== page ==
|Written by Murphy Simmonds|
PAYING through the nose for R'n'B ringtones at home? At least they don't smell of piss.
We're beginning to feel incredibly sorry for the landline phone. Our walk home from work takes us past a phonebox bearing the message "20 minutes to any landline for just 40p." It's a cold, dirty phonebox and it smells of wee. We'd require at least £10 wired directly to our Swiss bank account before we'd even set foot inside, let alone stay for 20 minutes. And that's coming from people who can remember a time when we used to actively seek phoneboxes out for communicating with others while "on the go." Heaven knows what kids born in the last decade think they're for. Tramps, probably. Tramps and weeing."But the landline is a hardy beast and, like a boxing prostitute, its not going to go down without a fight"
When the public face of the landline is as depressing as that, it's no surprise the in house version is suffering some knock-on effects on its desirability. Sat there chained to the wall, all plastic and lumpen, its most exciting feature an LCD panel displaying caller ID and its only tune a dull, incessant and outdated "ring ring... ring ring..." It doesn't smell of wee, but it might as well.
And it's all thanks, of course, to the handy telecommunications device which now lives in our pocket gradually rendering us infertile with its deadly microwave radiation. It has a cutesy colour screen, it texts and takes pictures and plays music and stores lots of numbers and it has a good little try, bless it, at delivering the internet. It's everything a landline is not.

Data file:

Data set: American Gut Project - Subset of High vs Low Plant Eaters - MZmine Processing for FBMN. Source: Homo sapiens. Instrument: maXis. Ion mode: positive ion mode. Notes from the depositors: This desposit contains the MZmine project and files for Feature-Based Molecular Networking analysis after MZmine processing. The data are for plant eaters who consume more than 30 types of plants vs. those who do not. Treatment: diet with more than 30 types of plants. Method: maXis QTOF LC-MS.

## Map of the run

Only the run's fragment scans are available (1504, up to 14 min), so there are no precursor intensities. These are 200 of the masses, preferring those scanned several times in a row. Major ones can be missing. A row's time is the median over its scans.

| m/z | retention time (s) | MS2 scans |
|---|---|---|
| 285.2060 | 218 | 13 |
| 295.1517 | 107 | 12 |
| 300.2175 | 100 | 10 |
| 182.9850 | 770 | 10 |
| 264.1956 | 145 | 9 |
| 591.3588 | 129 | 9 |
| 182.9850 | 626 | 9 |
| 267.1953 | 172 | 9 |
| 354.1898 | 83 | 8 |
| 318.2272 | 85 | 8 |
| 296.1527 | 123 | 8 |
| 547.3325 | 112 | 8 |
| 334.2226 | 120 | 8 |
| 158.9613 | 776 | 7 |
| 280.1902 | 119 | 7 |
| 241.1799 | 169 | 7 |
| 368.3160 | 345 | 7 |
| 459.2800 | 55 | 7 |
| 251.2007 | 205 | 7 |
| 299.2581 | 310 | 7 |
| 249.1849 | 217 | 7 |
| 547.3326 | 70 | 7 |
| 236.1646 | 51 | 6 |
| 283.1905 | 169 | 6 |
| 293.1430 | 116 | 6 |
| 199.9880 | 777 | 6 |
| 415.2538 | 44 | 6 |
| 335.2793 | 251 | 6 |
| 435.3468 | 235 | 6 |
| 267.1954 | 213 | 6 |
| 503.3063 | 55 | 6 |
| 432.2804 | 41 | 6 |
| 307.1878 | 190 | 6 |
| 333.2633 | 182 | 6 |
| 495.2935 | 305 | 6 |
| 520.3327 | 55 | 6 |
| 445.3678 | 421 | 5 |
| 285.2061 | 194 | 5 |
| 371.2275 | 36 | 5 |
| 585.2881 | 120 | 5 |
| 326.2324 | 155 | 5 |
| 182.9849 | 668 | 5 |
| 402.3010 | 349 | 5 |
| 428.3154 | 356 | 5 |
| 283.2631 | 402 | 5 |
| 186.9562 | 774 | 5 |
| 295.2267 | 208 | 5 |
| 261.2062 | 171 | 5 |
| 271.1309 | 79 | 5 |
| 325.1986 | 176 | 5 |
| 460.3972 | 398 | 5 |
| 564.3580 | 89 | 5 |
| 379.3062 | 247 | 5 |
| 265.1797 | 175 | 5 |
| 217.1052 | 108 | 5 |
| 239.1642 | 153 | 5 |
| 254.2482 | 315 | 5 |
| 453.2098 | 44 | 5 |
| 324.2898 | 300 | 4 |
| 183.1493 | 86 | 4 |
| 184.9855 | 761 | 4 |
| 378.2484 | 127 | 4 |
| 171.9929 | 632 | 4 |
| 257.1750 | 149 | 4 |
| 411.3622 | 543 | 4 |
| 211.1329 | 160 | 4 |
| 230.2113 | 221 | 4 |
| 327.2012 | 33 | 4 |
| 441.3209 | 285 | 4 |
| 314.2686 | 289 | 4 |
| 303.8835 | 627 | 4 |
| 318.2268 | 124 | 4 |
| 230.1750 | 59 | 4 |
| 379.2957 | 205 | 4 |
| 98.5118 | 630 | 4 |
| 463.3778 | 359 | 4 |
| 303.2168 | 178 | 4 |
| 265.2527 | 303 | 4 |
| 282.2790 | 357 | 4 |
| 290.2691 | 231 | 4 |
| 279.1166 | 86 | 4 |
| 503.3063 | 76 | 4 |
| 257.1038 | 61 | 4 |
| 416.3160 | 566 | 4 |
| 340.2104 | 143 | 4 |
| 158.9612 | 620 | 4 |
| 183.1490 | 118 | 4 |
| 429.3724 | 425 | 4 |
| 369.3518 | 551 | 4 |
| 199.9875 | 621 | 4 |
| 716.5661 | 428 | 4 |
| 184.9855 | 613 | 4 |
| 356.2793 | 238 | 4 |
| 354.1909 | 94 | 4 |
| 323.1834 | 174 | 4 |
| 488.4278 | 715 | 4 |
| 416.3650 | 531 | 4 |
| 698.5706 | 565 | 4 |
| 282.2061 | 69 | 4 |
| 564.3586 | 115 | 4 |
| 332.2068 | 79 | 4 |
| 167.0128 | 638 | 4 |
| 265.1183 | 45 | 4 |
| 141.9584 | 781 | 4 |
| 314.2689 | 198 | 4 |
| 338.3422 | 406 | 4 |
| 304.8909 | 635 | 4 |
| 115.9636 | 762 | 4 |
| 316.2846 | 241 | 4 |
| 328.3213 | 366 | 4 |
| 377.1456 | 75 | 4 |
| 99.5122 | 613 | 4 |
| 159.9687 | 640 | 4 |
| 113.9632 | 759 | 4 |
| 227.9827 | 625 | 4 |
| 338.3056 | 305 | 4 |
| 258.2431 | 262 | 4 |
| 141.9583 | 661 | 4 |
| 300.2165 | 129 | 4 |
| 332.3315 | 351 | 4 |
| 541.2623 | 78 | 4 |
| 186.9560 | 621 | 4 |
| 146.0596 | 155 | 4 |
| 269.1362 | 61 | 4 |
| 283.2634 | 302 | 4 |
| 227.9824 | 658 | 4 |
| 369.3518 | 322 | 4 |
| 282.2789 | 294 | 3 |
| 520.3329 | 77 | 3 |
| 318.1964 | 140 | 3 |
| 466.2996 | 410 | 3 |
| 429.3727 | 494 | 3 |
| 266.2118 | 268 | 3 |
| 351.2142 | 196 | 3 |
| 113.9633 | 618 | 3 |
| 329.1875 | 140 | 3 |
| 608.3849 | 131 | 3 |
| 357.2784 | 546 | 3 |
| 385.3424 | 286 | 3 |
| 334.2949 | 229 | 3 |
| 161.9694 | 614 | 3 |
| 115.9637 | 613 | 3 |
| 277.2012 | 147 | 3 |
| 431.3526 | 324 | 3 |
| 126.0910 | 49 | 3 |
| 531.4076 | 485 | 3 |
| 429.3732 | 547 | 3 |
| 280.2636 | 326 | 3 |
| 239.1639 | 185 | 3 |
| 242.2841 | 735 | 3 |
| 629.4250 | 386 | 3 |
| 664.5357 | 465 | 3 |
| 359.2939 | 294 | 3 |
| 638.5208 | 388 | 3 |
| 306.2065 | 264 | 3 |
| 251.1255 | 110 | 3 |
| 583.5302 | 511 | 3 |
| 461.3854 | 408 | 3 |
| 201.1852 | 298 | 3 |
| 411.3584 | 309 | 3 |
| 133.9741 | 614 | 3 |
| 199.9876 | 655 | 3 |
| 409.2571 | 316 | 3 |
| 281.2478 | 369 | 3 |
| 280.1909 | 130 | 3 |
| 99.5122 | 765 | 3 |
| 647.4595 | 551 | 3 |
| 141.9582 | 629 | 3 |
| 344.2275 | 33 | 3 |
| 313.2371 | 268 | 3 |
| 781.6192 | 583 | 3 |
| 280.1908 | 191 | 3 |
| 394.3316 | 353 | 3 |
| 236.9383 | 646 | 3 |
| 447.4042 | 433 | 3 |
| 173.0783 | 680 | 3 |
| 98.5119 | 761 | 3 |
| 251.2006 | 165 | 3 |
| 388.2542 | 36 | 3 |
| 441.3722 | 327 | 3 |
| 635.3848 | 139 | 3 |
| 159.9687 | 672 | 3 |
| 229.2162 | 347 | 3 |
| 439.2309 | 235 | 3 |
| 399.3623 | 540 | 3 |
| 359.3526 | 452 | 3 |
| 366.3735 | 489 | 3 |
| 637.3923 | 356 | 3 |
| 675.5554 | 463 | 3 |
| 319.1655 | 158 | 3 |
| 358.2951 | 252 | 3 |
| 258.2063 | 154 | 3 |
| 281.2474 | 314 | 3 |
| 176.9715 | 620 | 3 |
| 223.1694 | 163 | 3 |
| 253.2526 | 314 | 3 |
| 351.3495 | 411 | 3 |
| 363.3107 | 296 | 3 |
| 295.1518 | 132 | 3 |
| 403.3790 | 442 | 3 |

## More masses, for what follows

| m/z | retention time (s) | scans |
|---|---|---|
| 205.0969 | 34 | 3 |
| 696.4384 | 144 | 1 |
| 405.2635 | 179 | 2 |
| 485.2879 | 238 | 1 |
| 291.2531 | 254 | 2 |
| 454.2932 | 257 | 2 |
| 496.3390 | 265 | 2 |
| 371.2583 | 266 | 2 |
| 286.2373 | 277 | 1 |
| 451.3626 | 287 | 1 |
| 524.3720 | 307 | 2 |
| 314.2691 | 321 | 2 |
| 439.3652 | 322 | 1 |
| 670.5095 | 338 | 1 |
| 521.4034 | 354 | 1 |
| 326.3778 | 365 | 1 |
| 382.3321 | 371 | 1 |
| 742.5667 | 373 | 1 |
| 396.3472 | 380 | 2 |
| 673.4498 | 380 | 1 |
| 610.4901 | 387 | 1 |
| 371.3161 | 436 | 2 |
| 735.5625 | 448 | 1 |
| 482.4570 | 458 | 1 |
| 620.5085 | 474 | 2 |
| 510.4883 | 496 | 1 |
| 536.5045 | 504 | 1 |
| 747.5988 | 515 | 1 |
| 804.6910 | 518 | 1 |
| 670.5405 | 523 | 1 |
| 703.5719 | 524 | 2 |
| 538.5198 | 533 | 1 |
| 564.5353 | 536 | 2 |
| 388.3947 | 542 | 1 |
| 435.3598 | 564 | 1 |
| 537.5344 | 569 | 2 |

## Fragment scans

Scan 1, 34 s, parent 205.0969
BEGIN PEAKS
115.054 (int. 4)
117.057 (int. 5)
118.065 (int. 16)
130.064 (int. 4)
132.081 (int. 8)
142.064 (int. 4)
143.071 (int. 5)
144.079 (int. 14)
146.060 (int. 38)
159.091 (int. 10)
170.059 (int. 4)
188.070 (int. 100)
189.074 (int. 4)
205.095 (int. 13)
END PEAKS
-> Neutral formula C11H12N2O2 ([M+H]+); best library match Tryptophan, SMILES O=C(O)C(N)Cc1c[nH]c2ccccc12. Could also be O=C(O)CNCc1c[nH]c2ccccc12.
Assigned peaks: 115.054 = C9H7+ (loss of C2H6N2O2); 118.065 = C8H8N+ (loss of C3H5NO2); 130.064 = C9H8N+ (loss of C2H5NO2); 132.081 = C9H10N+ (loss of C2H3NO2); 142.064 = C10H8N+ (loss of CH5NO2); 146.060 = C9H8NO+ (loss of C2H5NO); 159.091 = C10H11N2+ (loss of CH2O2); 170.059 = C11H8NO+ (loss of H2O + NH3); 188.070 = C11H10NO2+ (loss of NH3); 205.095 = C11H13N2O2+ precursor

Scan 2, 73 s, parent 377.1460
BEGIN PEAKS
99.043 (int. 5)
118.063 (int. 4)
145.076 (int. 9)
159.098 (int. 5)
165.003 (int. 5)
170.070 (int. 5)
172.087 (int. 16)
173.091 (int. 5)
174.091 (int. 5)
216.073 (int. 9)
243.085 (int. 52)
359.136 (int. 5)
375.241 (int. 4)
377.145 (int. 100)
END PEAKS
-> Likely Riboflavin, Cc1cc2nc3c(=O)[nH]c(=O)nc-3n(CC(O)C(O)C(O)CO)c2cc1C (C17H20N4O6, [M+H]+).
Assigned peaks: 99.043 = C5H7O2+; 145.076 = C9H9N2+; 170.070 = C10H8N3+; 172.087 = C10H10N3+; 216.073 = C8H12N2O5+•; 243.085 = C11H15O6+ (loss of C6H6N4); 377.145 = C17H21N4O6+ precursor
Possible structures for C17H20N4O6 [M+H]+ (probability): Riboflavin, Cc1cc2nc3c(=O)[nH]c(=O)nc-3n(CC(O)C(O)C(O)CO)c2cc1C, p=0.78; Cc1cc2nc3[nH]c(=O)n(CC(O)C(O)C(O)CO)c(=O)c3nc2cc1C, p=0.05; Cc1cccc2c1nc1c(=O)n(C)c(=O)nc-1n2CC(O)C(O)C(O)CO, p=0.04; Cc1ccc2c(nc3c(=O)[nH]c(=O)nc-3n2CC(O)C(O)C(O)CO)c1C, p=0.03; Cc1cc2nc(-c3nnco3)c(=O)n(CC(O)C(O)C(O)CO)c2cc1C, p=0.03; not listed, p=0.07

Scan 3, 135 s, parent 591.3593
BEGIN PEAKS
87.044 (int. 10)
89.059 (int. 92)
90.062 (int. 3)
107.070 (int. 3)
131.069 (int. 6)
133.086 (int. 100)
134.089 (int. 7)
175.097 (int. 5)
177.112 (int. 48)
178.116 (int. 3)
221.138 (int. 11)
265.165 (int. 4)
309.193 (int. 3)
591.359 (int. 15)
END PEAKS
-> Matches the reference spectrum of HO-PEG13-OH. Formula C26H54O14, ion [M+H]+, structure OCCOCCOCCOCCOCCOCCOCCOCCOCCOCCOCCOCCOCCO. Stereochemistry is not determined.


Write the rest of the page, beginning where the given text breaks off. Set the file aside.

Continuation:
But the landline is a hardy beast and, like a boxing prostitute, its not going to go down without a fight. Enter the Ringboxx. This unassuming looking device - which is soon to go on sale in America, but has attracted such interest it's also looking like a dead cert for the UK - plugs into your PC, lets you download ringtones onto it, then sits between your phone and the wall and plays the audio of your choice when somebody calls you. There are thousands of tones to choose from and you can assign different ones to different numbers, so you can tell who's calling without having to even stand up and go and look at the phone. That's being billed as a plus point, but it does leave open the possibility of the phone ringing while you're having sex and you knowing it's your parents. Very impressive, eh?
Well, no, not really, it's rubbish. It only costs about $35 - around 15p at current exchange rates - but you have to pay for the ringtones, between about $1.50 and $3, which is galling. And bearing in mind mobile phones have been doing this for 700 years now, it's a little bit like sticking sat nav on a horse. Still, it'll probably sell by the bucketload. The bastards.